How childhood memories can help spark your muse
"KEEPING IN TOUCH WITH CHILDHOOD MEMORIES KEEPS US BELIEVING IN LIFE´S SIMPLEST PLEASURES LIKE A RAINY AFTERNOON, A SWINGSET, AND A GIANT PUDDLE TO PLAY IN."
Looking through old photo albums, reminiscing with loved ones, or just thinking about your childhood can help bring memories and ideas that you can then use to help spark your muse. Remembering how you acted and thought as a kid and comparing it to how you are now can help spur the wheels of creativity.
Shine on you crazy diamond
“Remember when you were young”- Roger Waters
When my parents last visited me, my mother came bearing a thoughtful yet embarrassing gift. She had put together a photo album that contained pictures of me from cute childhood to awkward looking teenage years. While, I did manage to turn a few shades red as my girlfriend and I paged through the album, I could not help but start waxing nostalgic as I peered into these portals to my past and began to remember how great it was to be a kid.
One of these photos shows me celebrating my third birthday in my stylish overall farmer pants and striped shirt. A giant cake sits on the table and next to it is an orange cup with a smiley face (I always had a thing for orange). In the background are a metallic yellow step chair and aged white bureau. I remember nothing of this event that occurred for than 30 years ago, but I do remember that step chair and white bureau. I remember using that step chair to get into trouble on numerous occasions, and the white bureau is still in my parent’s house.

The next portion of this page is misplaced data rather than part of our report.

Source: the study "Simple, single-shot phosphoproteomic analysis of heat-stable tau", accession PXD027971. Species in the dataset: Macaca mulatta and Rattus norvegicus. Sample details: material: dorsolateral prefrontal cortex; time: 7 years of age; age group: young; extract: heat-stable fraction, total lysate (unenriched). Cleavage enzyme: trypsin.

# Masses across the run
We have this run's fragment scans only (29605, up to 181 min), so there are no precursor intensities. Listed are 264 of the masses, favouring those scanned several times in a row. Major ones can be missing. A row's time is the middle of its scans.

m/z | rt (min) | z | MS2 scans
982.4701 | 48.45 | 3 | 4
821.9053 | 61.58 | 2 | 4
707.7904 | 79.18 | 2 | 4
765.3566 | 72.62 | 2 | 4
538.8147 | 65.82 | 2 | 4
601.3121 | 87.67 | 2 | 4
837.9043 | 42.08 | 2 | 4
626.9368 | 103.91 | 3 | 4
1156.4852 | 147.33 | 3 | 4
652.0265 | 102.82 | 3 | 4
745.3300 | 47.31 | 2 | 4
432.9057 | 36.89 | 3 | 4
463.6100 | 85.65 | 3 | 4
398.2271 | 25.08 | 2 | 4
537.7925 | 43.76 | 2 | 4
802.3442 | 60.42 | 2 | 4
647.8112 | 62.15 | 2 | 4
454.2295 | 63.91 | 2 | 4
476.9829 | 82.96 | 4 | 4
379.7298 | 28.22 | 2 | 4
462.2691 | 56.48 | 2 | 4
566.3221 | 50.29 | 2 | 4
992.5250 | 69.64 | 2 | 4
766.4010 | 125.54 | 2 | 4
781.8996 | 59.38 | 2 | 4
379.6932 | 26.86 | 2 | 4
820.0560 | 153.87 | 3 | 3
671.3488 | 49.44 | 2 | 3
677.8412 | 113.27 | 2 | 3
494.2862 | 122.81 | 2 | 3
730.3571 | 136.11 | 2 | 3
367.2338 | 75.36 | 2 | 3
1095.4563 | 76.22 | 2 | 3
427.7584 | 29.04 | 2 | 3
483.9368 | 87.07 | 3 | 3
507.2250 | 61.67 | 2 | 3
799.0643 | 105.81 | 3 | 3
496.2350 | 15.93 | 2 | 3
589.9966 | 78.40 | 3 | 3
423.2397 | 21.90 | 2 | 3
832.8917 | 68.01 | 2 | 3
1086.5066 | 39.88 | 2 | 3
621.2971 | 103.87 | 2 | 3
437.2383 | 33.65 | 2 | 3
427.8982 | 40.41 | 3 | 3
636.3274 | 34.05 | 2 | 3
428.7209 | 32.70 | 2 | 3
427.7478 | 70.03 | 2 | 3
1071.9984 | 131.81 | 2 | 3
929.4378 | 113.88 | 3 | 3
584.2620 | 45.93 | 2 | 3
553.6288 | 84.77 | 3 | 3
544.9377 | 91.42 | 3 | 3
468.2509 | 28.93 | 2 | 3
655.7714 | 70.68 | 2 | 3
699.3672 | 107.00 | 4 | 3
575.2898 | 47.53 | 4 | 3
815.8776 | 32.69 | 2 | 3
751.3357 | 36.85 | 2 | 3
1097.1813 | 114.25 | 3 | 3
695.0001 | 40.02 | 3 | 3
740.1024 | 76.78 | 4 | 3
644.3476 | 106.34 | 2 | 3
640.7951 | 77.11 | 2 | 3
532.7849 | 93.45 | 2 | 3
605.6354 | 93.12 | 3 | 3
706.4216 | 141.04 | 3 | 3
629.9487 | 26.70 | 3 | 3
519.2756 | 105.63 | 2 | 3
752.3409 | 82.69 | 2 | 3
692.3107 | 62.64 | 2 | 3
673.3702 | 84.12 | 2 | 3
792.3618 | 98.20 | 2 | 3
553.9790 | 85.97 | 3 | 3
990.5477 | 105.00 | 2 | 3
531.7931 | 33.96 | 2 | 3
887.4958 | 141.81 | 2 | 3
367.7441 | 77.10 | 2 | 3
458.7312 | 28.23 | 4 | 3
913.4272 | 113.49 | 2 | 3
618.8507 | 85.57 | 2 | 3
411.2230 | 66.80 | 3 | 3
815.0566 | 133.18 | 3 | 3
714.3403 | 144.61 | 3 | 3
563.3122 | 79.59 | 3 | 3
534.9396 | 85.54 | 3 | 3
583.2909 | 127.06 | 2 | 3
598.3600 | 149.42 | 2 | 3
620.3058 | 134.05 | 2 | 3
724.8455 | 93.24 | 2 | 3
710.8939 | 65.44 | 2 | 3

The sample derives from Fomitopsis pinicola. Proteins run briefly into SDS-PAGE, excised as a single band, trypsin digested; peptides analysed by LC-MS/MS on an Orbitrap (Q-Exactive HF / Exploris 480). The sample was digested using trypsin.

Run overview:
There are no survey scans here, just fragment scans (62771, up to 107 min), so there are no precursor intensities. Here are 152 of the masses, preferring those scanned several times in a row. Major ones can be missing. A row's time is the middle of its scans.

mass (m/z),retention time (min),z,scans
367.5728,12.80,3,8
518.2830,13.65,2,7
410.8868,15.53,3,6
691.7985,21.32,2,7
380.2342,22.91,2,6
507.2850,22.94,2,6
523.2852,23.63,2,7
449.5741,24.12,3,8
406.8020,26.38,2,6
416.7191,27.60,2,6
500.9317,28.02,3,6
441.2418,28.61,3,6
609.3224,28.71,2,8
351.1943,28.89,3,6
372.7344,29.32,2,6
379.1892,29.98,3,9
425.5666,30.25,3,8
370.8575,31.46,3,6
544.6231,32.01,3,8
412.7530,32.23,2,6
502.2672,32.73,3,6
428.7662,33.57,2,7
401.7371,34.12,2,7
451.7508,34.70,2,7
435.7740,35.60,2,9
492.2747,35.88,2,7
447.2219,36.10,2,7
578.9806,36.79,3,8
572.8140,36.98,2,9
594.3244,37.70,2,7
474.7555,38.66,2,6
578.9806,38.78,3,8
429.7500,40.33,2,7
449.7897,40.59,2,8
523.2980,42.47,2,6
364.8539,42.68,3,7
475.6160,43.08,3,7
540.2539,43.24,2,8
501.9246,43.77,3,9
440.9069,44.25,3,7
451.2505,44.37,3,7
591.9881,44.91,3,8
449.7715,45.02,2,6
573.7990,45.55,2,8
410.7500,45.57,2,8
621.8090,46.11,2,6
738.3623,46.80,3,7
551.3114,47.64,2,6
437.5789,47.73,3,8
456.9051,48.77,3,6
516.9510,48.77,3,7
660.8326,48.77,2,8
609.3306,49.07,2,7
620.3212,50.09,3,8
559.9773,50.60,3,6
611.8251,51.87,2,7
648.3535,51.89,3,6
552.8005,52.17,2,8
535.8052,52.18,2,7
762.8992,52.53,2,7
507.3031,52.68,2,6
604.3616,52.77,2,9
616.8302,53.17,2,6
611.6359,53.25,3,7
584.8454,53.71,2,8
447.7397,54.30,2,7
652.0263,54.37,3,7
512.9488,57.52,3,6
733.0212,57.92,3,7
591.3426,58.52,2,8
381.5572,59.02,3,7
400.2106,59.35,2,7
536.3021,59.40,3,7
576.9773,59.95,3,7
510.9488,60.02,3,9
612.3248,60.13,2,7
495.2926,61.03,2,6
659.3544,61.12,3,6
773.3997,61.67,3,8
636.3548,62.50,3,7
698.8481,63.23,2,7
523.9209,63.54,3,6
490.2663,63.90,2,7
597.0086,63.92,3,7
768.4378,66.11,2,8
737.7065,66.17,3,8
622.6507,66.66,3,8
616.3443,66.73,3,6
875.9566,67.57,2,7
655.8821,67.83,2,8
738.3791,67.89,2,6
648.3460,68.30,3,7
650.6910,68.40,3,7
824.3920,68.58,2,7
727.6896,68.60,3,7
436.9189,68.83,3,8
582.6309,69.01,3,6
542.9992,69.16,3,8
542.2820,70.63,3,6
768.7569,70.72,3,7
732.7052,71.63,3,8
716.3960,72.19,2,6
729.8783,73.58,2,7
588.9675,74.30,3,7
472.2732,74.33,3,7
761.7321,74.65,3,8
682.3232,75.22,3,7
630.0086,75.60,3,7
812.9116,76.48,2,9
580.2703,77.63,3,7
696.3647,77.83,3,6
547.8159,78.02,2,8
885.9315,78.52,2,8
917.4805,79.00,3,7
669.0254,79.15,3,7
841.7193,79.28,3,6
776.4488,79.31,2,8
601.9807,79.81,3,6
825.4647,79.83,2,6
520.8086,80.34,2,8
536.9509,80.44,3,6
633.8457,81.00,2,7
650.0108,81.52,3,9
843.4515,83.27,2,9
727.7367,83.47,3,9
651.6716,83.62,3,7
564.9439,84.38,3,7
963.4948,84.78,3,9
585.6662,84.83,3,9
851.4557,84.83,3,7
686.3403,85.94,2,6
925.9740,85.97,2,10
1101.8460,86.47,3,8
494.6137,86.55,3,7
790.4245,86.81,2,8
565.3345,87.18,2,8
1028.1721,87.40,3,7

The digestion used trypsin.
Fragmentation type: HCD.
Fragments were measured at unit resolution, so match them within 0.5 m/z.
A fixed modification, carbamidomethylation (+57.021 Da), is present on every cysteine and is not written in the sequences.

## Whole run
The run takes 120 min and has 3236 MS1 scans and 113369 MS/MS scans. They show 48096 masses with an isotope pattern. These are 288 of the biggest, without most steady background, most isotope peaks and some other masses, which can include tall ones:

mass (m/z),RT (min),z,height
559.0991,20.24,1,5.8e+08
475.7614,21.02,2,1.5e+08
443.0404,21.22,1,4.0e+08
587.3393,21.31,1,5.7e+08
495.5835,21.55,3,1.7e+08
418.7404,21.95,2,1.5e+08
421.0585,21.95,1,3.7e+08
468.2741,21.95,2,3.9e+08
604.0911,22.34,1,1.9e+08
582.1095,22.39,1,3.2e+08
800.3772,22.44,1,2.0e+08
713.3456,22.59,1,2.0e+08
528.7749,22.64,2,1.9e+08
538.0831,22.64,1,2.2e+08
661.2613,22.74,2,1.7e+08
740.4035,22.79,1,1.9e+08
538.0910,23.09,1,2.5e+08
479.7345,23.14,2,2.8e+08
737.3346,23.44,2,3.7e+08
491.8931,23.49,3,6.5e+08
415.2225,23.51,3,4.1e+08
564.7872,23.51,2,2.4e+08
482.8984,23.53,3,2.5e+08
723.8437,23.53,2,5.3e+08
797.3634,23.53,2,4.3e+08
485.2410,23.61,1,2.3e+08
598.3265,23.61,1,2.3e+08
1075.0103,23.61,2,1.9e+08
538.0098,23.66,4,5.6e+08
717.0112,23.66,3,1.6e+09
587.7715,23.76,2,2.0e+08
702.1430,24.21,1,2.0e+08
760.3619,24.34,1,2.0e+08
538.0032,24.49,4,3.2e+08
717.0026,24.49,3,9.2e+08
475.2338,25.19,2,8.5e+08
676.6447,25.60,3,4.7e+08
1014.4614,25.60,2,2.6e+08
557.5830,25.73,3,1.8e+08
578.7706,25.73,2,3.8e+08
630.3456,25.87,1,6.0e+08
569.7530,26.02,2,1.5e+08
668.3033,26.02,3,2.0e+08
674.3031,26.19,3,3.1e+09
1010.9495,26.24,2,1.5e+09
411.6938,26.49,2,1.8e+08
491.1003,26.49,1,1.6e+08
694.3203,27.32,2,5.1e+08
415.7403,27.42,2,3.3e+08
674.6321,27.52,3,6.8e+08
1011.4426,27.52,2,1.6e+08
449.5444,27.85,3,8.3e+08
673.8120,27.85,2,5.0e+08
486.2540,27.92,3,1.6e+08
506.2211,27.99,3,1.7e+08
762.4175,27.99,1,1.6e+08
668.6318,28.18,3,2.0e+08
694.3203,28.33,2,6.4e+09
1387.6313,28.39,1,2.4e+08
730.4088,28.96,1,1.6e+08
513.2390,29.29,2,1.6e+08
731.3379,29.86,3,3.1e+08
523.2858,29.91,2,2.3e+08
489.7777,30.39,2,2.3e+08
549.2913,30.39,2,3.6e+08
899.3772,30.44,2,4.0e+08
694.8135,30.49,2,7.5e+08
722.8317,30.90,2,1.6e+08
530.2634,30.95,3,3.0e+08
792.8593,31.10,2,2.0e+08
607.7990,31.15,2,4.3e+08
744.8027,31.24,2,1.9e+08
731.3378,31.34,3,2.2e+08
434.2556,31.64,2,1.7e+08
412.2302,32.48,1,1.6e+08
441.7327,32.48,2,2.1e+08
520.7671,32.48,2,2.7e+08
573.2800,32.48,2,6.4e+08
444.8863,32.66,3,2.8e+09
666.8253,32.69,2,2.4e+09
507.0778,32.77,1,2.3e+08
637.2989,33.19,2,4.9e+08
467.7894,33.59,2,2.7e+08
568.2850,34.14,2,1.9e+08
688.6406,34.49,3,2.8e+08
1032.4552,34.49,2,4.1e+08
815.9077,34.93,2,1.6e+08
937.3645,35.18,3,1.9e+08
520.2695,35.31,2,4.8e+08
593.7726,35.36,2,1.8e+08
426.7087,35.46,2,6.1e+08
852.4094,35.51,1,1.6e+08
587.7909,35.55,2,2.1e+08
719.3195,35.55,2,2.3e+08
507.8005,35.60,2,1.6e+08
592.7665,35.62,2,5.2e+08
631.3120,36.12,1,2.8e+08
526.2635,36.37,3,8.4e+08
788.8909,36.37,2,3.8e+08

Looking at both of these pieces of furniture in this three decade old piece of photo paper and thinking about my childhood opens up several creative paths for me. My first thought goes to the step chair (which a sort of combination high chair and stool) and its sleek streamlined look. At the time the picture was taken the chair was probably 25 years old, yet when you look at the picture, your eyes cannot help but flash towards the chrome and metallic piece of furniture. This gives me a good idea on the type of table and chair set I would love to put in my kitchen and sets my creative wheels spinning on how I could get my hands on some retro furniture.
Whether or not you have a mother who likes to put together embarrassing photo albums, tapping into your childhood memories can help you find the creative inspiration you need for whatever project you happen to be working on. You do not really need an old photo in order to tap into those rich childhood memories. Sometimes an object from your past, even a smell, can trigger memories. You can also try talking about it, writing about it or just thinking about it.
Try thinking about what it was like to be a child and what the world looked like to you. Think about what was important back then and what you believed. Think about what has changed for you since then, Try to remember the styles and trends from back then and how things have changed or stayed the same. By doing so, you might find yourself tapping into all types of creative ideas. For example, a creative consultant can remember an old toy or device that he used to love as a kid and try to revive it, or a producer can get ideas for the next summer blockbuster by thinking about the action shows he watched as a kid.